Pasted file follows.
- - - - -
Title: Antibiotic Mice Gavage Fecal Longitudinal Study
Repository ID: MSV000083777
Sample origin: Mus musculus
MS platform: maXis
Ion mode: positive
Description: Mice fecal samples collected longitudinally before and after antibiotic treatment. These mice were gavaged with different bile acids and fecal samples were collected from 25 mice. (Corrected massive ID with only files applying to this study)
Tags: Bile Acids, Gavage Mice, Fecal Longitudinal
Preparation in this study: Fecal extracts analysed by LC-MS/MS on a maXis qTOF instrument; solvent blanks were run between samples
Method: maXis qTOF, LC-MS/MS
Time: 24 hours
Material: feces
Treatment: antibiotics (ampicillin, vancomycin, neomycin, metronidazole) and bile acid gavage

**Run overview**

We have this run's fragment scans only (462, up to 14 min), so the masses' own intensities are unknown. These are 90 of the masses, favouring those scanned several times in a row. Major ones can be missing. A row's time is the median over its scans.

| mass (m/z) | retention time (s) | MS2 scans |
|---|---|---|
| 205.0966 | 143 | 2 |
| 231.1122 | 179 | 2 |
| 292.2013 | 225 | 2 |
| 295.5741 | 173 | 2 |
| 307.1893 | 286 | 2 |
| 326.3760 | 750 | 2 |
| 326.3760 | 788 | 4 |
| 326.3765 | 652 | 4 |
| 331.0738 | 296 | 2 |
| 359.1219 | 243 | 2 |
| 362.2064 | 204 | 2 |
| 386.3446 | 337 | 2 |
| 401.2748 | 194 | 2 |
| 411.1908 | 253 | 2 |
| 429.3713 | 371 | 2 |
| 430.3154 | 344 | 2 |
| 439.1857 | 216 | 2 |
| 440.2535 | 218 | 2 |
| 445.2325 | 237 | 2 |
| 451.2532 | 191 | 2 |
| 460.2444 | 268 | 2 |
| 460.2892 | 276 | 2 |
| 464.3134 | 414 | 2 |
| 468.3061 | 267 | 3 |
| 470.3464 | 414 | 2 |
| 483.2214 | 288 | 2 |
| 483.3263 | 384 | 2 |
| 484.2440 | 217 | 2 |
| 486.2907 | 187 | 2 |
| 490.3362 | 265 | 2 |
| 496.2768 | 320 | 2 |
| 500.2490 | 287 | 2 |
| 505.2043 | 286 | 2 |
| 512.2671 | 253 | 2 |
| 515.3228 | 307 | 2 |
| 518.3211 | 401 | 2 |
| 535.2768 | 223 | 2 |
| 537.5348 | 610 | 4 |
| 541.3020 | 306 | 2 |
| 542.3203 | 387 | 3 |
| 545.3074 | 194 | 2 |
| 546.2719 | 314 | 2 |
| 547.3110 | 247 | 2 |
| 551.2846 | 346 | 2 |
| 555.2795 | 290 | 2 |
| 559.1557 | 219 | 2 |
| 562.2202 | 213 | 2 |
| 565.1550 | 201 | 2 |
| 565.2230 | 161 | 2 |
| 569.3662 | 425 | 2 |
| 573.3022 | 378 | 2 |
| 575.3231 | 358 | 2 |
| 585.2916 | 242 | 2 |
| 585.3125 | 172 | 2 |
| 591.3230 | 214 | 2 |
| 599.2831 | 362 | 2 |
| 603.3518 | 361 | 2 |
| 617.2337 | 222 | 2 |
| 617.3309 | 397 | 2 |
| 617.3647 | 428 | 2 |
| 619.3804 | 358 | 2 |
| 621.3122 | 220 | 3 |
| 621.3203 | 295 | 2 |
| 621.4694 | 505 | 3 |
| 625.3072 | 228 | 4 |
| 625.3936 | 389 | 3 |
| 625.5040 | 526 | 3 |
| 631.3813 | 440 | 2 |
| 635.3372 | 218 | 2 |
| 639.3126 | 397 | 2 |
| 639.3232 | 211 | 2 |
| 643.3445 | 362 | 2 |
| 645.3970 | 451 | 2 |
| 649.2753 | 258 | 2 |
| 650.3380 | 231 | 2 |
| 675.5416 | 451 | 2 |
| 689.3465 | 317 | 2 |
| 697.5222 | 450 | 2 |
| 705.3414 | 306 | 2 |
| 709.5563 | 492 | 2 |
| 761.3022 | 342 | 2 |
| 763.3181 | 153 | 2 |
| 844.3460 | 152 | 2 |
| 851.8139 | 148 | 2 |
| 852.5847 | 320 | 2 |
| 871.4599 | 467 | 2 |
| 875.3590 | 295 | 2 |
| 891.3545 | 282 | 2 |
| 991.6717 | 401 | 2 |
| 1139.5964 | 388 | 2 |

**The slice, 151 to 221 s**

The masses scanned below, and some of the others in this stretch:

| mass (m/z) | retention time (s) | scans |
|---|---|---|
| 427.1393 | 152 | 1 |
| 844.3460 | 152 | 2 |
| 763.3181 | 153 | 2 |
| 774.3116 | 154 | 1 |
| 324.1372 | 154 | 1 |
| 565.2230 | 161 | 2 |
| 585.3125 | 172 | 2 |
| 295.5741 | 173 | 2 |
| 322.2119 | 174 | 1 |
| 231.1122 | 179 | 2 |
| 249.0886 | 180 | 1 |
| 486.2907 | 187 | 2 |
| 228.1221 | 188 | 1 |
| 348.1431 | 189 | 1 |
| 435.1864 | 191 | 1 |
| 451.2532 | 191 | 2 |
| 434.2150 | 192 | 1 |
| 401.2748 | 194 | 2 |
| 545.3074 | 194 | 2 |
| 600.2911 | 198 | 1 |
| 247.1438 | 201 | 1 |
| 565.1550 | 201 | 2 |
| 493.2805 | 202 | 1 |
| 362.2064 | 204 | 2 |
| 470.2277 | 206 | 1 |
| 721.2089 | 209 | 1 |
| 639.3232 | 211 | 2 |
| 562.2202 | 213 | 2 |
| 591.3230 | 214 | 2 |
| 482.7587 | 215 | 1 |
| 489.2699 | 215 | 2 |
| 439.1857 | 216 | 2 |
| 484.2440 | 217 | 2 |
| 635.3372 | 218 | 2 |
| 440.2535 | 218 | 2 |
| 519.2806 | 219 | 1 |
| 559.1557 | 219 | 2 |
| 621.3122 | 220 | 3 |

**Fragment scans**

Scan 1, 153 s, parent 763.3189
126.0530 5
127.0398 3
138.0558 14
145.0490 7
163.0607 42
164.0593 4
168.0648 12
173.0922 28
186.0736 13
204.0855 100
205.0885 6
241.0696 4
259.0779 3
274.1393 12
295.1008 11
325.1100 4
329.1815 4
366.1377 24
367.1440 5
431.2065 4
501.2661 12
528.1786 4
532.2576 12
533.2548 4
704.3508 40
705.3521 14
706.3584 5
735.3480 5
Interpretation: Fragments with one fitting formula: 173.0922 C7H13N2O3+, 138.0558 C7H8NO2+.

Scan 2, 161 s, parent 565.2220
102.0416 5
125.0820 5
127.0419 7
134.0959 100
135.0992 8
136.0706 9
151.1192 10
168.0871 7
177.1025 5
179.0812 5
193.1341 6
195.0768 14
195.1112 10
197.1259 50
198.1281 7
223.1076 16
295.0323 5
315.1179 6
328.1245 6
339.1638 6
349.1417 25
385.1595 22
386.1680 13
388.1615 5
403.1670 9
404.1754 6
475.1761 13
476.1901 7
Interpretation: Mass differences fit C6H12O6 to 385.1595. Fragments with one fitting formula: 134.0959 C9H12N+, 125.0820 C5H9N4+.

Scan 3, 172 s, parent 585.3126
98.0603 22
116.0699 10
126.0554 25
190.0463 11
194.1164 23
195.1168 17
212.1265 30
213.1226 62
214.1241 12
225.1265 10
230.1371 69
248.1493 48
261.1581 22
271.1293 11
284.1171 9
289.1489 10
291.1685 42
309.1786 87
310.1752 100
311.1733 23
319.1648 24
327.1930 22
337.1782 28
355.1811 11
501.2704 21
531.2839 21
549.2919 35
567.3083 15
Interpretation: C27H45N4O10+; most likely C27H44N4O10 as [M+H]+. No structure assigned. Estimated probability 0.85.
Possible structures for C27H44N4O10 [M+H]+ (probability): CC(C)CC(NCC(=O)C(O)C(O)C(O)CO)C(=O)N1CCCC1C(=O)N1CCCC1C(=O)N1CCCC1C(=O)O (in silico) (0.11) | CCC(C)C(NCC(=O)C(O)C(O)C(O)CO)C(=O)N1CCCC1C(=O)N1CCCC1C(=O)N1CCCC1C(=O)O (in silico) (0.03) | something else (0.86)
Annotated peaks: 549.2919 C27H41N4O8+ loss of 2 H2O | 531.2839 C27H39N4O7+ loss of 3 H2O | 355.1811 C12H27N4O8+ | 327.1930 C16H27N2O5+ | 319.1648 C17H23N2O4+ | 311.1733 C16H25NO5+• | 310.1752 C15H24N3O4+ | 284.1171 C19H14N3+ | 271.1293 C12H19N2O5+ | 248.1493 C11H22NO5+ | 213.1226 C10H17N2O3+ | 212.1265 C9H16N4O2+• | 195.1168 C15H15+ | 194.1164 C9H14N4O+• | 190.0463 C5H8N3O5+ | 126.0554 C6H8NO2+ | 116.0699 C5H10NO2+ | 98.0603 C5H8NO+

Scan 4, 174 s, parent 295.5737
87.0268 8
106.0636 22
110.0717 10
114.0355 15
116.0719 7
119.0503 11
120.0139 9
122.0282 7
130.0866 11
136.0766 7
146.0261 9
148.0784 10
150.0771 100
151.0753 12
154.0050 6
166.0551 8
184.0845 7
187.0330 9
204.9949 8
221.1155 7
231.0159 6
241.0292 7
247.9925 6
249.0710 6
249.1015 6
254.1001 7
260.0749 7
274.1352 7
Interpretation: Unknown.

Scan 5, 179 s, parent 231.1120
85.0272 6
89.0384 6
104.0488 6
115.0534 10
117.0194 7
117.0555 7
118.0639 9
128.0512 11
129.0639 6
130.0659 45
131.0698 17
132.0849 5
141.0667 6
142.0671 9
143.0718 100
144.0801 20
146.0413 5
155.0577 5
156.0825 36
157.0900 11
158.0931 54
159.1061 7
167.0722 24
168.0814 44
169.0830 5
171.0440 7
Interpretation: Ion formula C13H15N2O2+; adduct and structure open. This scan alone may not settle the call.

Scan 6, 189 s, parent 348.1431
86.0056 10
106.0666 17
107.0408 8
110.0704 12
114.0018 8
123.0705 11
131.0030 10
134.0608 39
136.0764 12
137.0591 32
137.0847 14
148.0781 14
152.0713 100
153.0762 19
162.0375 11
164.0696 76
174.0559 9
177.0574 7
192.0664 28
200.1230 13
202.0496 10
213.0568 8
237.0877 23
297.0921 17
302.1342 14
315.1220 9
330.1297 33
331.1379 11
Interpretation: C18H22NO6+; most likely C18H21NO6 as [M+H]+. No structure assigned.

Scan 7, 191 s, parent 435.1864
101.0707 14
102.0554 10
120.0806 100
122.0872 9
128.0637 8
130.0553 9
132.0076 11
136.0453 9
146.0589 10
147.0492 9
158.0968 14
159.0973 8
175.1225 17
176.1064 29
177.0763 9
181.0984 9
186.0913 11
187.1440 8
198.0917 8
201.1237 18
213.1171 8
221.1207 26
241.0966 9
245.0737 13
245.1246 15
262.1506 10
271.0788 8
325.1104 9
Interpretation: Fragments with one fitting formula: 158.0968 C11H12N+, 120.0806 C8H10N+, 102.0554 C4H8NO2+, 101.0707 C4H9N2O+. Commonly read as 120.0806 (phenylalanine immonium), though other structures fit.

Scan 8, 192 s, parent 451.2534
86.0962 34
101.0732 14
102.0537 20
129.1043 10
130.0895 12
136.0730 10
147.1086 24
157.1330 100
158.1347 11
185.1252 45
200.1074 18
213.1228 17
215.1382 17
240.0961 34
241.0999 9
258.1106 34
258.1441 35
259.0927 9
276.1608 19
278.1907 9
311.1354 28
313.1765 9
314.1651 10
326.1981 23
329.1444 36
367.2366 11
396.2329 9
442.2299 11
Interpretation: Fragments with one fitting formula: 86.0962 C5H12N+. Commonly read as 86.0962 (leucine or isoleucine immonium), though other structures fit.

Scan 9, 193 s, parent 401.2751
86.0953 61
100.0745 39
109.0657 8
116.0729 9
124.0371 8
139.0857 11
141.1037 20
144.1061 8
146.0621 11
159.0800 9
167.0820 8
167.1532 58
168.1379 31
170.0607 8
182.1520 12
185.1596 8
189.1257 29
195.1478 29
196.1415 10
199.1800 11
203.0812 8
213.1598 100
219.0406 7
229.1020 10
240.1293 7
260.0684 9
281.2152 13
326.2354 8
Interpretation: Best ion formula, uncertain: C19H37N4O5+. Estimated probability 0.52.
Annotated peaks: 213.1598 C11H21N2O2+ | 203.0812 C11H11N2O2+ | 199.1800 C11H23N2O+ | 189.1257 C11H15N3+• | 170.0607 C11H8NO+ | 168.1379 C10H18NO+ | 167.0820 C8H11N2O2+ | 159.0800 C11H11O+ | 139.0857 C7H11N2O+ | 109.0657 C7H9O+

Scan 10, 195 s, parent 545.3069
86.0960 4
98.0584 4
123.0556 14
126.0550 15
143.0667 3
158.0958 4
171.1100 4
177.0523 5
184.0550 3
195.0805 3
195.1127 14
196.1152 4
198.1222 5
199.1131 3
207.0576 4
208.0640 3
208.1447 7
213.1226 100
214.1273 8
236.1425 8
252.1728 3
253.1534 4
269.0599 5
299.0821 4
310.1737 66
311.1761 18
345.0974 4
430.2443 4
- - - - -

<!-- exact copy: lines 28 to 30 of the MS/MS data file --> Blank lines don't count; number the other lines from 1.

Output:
| 386.3446 | 337 | 2 |
| 401.2748 | 194 | 2 |
| 411.1908 | 253 | 2 |